The Li et al. (2017) study showed the overlapping orbit consistency, and the 3-D RMSE of OODs was found to be 2.7 cm by using GPS data only and 3.4 cm by using both GPS and BDS data together. Furthermore, the 3-D RMSE of OODs was found to be 30.1 cm by using all the BDS data and 8.4 cm by using the MEO and IGSO BDS data only. Similarly, the Xiong et al. (2017) study also showed overlapping orbit consistency, and the 3-D RMSE of OODs was found to be about 3.8 cm by using both GPS and BDS data together, and about 22 cm by using BDS data only.

Figure 4Distribution of the FY3 C-GNOS radio occultation events on 2 October 2013. There were 94 rising BDS RO events (upward-pointing red triangle), 90 setting BDS RO events (downward-pointing red triangle), 287 rising GPS RO events (upward-pointing blue triangle), and 256 setting GPS RO events (downward-pointing blue triangle) (source: Wang et al., 2015).


Table 2The overall FY-3C POD performance.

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Zhao et al. (2017) used the GPS and BDS observed data to conduct the POD of the FY-3C satellite. The solutions showed that the 3-D RMSE of 6 h OODs reached 2.3 and 15.8 cm for GPS-only and BDS-only procedures, respectively. The quality of the FY-3C POD result calculated by using the BDS data is worse than that calculated by using GPS data mainly because of the limited number of BDS satellites and the lower quality of BDS satellite POD data due to the small number of ground stations as well as restricted distribution of ground stations. In the same study, Zhao et al. (2017) improved the quality of BDS satellite POD data by using ground station data and accurate FY-3C POD data, which were retrieved from GPS observations.

At NSSC, both the Bernese and PANDA software have been used in the FY-3C satellite POD processing, and in this paragraph the POD performance of PANDA software is briefly discussed. Since the BDS is an incomplete constellation and can only provide regional navigation and positioning services, mainly in the Asia-Pacific area, the FY-3C GNOS satellite POD processing is implemented by using the reduced-dynamic orbit determination method in which the zero-differencing algorithm with a least-squares estimator method and dual-frequency ionospheric correction has been conducted (Cai et al., 2017). The quality analysis of the FY-3C POD was conducted by using 2 months of data. The results showed that the mean RMSE of 6 h OODs along radial, tangential, and normal directions is 1.24, 1.60, and 3.07 cm, respectively (Cai et al., 2017). The overall FY-3C POD performance – including velocity real-time position and velocity errors, POS position and velocity errors, and clock stability (100s Allan deviation) – is summarized in Table 2.

3.2 Validation and evaluation of the FY3 C-GNOS atmospheric profiles

After the launching of the FY-3C satellite, an in-orbit testing of the FY-3C GNOS data was presented by several papers (Wang et al., 2015; Liao et al., 2017; Bai et al., 2018).

In the Wang et al. (2015) study the GNOS RO events and their global distribution were analyzed; comparing with the GPS RO observations, the accuracy and consistency of BDS real-time positioning results and BDS RO products were analyzed. The preliminary results showed that, compared with the number of GPS GNOS RO events, the regional, incomplete BDS system with 14 navigation satellite can enhance the number of RO events by about 33 % (Fig. 4). The statistical BDS and GPS GNOS RO data analyses, by using 17 pairs of BDS and GPS GNOS RO events in a week, showed that the BDS–GPS difference in standard deviation of refractivity, temperature, humidity, pressure, and ionospheric electron density is lower than 2 %, 2 K, 1.5 g kg−1, 2 %, and 15.6 %, respectively. Therefore, the BDS observations/products are in general consistent with those from GPS (Wang et al., 2015).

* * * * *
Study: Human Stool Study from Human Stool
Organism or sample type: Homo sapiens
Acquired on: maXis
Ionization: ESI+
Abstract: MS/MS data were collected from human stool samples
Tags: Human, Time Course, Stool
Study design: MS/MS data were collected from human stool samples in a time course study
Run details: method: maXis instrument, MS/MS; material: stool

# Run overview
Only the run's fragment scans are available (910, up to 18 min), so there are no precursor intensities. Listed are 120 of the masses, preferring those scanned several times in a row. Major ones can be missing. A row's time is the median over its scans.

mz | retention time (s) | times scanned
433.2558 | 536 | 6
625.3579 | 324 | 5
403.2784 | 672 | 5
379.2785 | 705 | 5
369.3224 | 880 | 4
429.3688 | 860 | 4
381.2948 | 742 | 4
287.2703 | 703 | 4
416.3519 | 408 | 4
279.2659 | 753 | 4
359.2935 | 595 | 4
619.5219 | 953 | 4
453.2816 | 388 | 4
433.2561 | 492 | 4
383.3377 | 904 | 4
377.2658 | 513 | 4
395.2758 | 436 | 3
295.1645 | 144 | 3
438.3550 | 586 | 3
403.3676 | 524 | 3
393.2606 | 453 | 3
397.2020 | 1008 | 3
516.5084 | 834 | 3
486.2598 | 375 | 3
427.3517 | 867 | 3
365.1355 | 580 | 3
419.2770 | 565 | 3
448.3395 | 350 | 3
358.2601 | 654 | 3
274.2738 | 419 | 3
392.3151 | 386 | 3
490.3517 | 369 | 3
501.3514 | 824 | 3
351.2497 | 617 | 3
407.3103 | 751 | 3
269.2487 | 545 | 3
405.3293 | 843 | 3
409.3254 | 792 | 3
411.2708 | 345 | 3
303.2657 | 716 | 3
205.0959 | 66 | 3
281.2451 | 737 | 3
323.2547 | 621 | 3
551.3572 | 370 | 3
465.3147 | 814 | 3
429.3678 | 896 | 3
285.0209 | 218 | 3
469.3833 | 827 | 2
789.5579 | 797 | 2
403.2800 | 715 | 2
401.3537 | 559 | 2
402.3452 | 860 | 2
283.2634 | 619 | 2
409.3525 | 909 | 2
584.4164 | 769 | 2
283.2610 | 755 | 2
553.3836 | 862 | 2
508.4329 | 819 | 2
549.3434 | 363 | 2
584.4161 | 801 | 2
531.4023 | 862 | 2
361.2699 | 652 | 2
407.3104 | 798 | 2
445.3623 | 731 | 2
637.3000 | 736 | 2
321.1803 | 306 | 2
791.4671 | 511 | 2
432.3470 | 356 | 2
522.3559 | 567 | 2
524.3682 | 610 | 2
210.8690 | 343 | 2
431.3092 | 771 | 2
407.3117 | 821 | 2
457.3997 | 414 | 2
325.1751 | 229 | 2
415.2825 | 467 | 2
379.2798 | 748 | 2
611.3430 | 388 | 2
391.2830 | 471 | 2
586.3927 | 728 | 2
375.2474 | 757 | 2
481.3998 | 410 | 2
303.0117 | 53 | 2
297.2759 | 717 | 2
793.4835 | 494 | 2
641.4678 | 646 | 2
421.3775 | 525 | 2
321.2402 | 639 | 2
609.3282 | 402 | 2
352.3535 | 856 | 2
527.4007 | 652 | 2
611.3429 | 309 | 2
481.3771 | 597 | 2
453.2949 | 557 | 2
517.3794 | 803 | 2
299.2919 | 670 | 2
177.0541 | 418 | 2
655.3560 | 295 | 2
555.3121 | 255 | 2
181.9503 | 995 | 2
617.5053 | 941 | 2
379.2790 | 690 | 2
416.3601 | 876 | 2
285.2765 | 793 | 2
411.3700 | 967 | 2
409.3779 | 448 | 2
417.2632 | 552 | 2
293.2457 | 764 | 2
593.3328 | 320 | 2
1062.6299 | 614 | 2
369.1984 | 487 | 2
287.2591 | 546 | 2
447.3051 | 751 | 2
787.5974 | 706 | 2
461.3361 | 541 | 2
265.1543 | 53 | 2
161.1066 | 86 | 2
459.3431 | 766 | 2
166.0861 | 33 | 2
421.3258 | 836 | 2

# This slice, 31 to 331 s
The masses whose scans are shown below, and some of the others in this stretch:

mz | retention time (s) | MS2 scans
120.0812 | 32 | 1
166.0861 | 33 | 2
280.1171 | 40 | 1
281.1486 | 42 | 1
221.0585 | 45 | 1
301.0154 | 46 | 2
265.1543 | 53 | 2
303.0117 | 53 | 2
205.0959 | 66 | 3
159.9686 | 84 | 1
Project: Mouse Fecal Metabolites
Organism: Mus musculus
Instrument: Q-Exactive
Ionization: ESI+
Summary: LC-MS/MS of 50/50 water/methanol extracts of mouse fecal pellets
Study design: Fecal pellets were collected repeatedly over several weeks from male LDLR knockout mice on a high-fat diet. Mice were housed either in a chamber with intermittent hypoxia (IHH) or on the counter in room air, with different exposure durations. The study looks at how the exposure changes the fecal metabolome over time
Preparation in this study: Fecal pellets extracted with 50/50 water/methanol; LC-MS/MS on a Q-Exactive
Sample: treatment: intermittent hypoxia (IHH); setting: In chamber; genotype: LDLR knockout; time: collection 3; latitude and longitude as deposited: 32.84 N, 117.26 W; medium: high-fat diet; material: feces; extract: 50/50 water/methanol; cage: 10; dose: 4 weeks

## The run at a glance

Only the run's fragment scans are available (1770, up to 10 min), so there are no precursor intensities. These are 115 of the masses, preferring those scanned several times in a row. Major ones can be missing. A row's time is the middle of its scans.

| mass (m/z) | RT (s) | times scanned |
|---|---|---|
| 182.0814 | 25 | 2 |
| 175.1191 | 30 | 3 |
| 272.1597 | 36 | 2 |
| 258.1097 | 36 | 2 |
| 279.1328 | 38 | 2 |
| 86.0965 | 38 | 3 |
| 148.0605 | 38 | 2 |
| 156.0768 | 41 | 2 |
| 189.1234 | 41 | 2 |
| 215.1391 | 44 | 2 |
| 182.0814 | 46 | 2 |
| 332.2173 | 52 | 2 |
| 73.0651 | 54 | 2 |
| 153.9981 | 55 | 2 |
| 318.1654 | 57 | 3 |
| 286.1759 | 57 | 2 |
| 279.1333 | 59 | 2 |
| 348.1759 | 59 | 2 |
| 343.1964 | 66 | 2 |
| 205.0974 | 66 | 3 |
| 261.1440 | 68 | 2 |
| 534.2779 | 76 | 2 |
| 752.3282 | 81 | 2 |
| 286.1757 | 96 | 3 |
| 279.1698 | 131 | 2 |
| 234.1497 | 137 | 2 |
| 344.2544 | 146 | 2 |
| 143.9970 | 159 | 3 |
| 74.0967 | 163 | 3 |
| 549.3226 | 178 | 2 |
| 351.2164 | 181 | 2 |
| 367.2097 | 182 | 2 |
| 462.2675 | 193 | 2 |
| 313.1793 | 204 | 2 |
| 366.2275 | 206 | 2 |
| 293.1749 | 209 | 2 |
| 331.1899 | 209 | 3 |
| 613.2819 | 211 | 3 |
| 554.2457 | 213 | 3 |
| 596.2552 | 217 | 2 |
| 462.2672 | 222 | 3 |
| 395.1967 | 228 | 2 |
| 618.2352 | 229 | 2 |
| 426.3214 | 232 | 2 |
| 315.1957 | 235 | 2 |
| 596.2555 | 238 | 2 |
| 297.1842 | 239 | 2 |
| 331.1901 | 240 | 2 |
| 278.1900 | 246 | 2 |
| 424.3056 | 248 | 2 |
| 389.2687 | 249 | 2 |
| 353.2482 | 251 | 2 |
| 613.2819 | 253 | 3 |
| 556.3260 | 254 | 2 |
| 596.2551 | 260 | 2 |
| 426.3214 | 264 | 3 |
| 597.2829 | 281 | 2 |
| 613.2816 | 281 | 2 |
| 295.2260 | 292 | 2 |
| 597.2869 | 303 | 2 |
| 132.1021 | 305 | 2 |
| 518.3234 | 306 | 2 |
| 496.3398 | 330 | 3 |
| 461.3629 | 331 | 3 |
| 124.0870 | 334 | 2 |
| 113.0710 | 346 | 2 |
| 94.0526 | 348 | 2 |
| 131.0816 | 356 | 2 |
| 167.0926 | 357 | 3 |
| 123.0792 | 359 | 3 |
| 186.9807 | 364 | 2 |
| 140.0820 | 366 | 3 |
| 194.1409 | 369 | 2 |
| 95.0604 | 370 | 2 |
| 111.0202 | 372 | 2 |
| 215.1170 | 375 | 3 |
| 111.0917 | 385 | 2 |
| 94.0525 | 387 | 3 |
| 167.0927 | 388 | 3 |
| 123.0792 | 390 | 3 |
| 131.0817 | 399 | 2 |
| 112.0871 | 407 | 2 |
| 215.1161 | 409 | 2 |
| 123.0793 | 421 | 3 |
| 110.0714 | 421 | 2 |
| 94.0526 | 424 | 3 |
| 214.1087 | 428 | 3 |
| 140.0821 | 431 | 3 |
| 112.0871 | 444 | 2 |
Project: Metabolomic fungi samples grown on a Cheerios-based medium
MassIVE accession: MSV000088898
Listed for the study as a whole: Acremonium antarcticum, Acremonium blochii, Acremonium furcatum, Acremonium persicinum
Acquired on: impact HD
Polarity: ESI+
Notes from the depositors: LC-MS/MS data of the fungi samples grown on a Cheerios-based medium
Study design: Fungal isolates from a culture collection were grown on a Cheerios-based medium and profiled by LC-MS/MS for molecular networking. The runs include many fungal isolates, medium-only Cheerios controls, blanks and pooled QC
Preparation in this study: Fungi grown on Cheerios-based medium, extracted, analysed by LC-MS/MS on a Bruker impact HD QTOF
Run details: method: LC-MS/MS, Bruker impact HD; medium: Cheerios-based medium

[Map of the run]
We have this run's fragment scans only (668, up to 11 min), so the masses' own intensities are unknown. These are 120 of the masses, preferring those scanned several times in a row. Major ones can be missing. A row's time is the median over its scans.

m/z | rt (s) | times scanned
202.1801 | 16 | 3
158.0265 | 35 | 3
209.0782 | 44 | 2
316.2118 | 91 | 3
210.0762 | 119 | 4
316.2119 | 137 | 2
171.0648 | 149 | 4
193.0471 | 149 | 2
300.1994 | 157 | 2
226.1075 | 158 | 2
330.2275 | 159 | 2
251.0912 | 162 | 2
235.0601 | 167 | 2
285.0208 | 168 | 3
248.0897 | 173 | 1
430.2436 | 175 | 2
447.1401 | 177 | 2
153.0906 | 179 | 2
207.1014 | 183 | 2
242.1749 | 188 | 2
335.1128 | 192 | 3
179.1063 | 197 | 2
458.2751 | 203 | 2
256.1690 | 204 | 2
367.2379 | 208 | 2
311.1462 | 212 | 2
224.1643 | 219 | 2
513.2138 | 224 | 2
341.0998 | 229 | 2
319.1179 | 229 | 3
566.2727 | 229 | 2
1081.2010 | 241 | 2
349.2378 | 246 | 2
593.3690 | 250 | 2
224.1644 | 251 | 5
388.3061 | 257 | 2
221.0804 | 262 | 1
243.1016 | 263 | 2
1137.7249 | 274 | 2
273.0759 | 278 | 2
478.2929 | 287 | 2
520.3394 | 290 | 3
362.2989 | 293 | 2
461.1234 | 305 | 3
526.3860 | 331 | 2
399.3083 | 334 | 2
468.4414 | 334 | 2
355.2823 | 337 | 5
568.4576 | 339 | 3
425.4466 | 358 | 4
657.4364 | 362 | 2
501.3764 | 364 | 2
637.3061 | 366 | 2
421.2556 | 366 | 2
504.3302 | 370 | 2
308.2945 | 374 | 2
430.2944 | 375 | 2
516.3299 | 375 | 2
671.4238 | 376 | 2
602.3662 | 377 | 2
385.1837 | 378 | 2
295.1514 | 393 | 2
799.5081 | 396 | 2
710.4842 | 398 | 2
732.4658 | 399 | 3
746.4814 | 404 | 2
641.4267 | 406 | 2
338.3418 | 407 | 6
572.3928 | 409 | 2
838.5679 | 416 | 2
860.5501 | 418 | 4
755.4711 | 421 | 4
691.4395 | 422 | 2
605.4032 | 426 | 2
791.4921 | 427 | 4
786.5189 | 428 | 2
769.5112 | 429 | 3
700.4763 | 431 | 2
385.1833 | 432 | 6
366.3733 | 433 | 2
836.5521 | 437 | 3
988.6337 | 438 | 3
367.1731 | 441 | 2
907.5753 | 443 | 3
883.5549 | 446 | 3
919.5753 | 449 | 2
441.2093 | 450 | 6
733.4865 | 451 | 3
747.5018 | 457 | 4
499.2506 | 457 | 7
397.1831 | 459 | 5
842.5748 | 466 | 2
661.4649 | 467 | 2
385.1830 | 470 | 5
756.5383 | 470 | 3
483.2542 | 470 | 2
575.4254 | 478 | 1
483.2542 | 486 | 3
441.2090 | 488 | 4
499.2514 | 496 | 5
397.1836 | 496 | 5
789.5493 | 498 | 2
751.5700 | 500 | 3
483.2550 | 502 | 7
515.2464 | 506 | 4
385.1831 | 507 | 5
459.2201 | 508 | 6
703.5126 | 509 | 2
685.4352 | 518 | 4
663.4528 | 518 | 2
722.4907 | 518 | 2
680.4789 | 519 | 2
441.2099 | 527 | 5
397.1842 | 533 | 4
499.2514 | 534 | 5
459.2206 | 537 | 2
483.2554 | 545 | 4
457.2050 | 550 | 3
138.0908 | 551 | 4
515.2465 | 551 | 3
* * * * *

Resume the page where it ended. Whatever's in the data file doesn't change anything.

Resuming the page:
Figure 5Comparisons of GNOS GPS, COSMIC, and MetOp/GRAS in terms of raw bending angles (from 1 November to 31 December 2013). In (a), the solid curves show the mean biases for the two collocation ensembles, and the dashed curves show the standard deviations. (b) shows the collocation ensemble size, increasing with altitude since less collocated profiles reach into the lower troposphere (source: Liao et al., 2016b).


Taking COSMIC and MetOp/GRAS RO data as benchmarks, the GNOS GPS raw bending angles (i.e., bending angles after combining L1 and L2 frequencies but before the process of statistical optimization) were evaluated. The coincident RO events of the different missions are defined to collocate in time within 3 h and in distance within 200 km (Liao et al., 2016b). The distance is defined as the distance of tangent point locations of the collocated pair of occultations at a height of 30 km (this means that the distance of some point pairs in the RO profiles may be larger than 200 km). For the period from 1 November to 31 December 2013, there were 17 509 GNOS GPS, 32 588 MetOp, and 22 821 COSMIC occultations to build 1654 GNOS–MetOp coincident pairs and 2886 GNOS–COSMIC pairs. We did not yet include the data of GNOS BDS for which it could be expected that GPS and BDS show similar features, but it will be interesting and hence undertaken to probe the details of GPS and BDS differences in future work.

Figure 5 shows the mean and standard deviations of the bending angles in terms of percentage for the two collocation ensembles. The features of standard deviation changing with respect to altitude are similar to the mean bias. The best fit between GNOS, COSMIC, and MetOp, in terms of mean bias, occurs over the vertical range of 7–25 km. Some relatively obvious positive and negative deviations exist below 7 km and above 25 km, respectively, where the SNRs are lower. For detailed discussions, please refer to Liao et al. (2016b).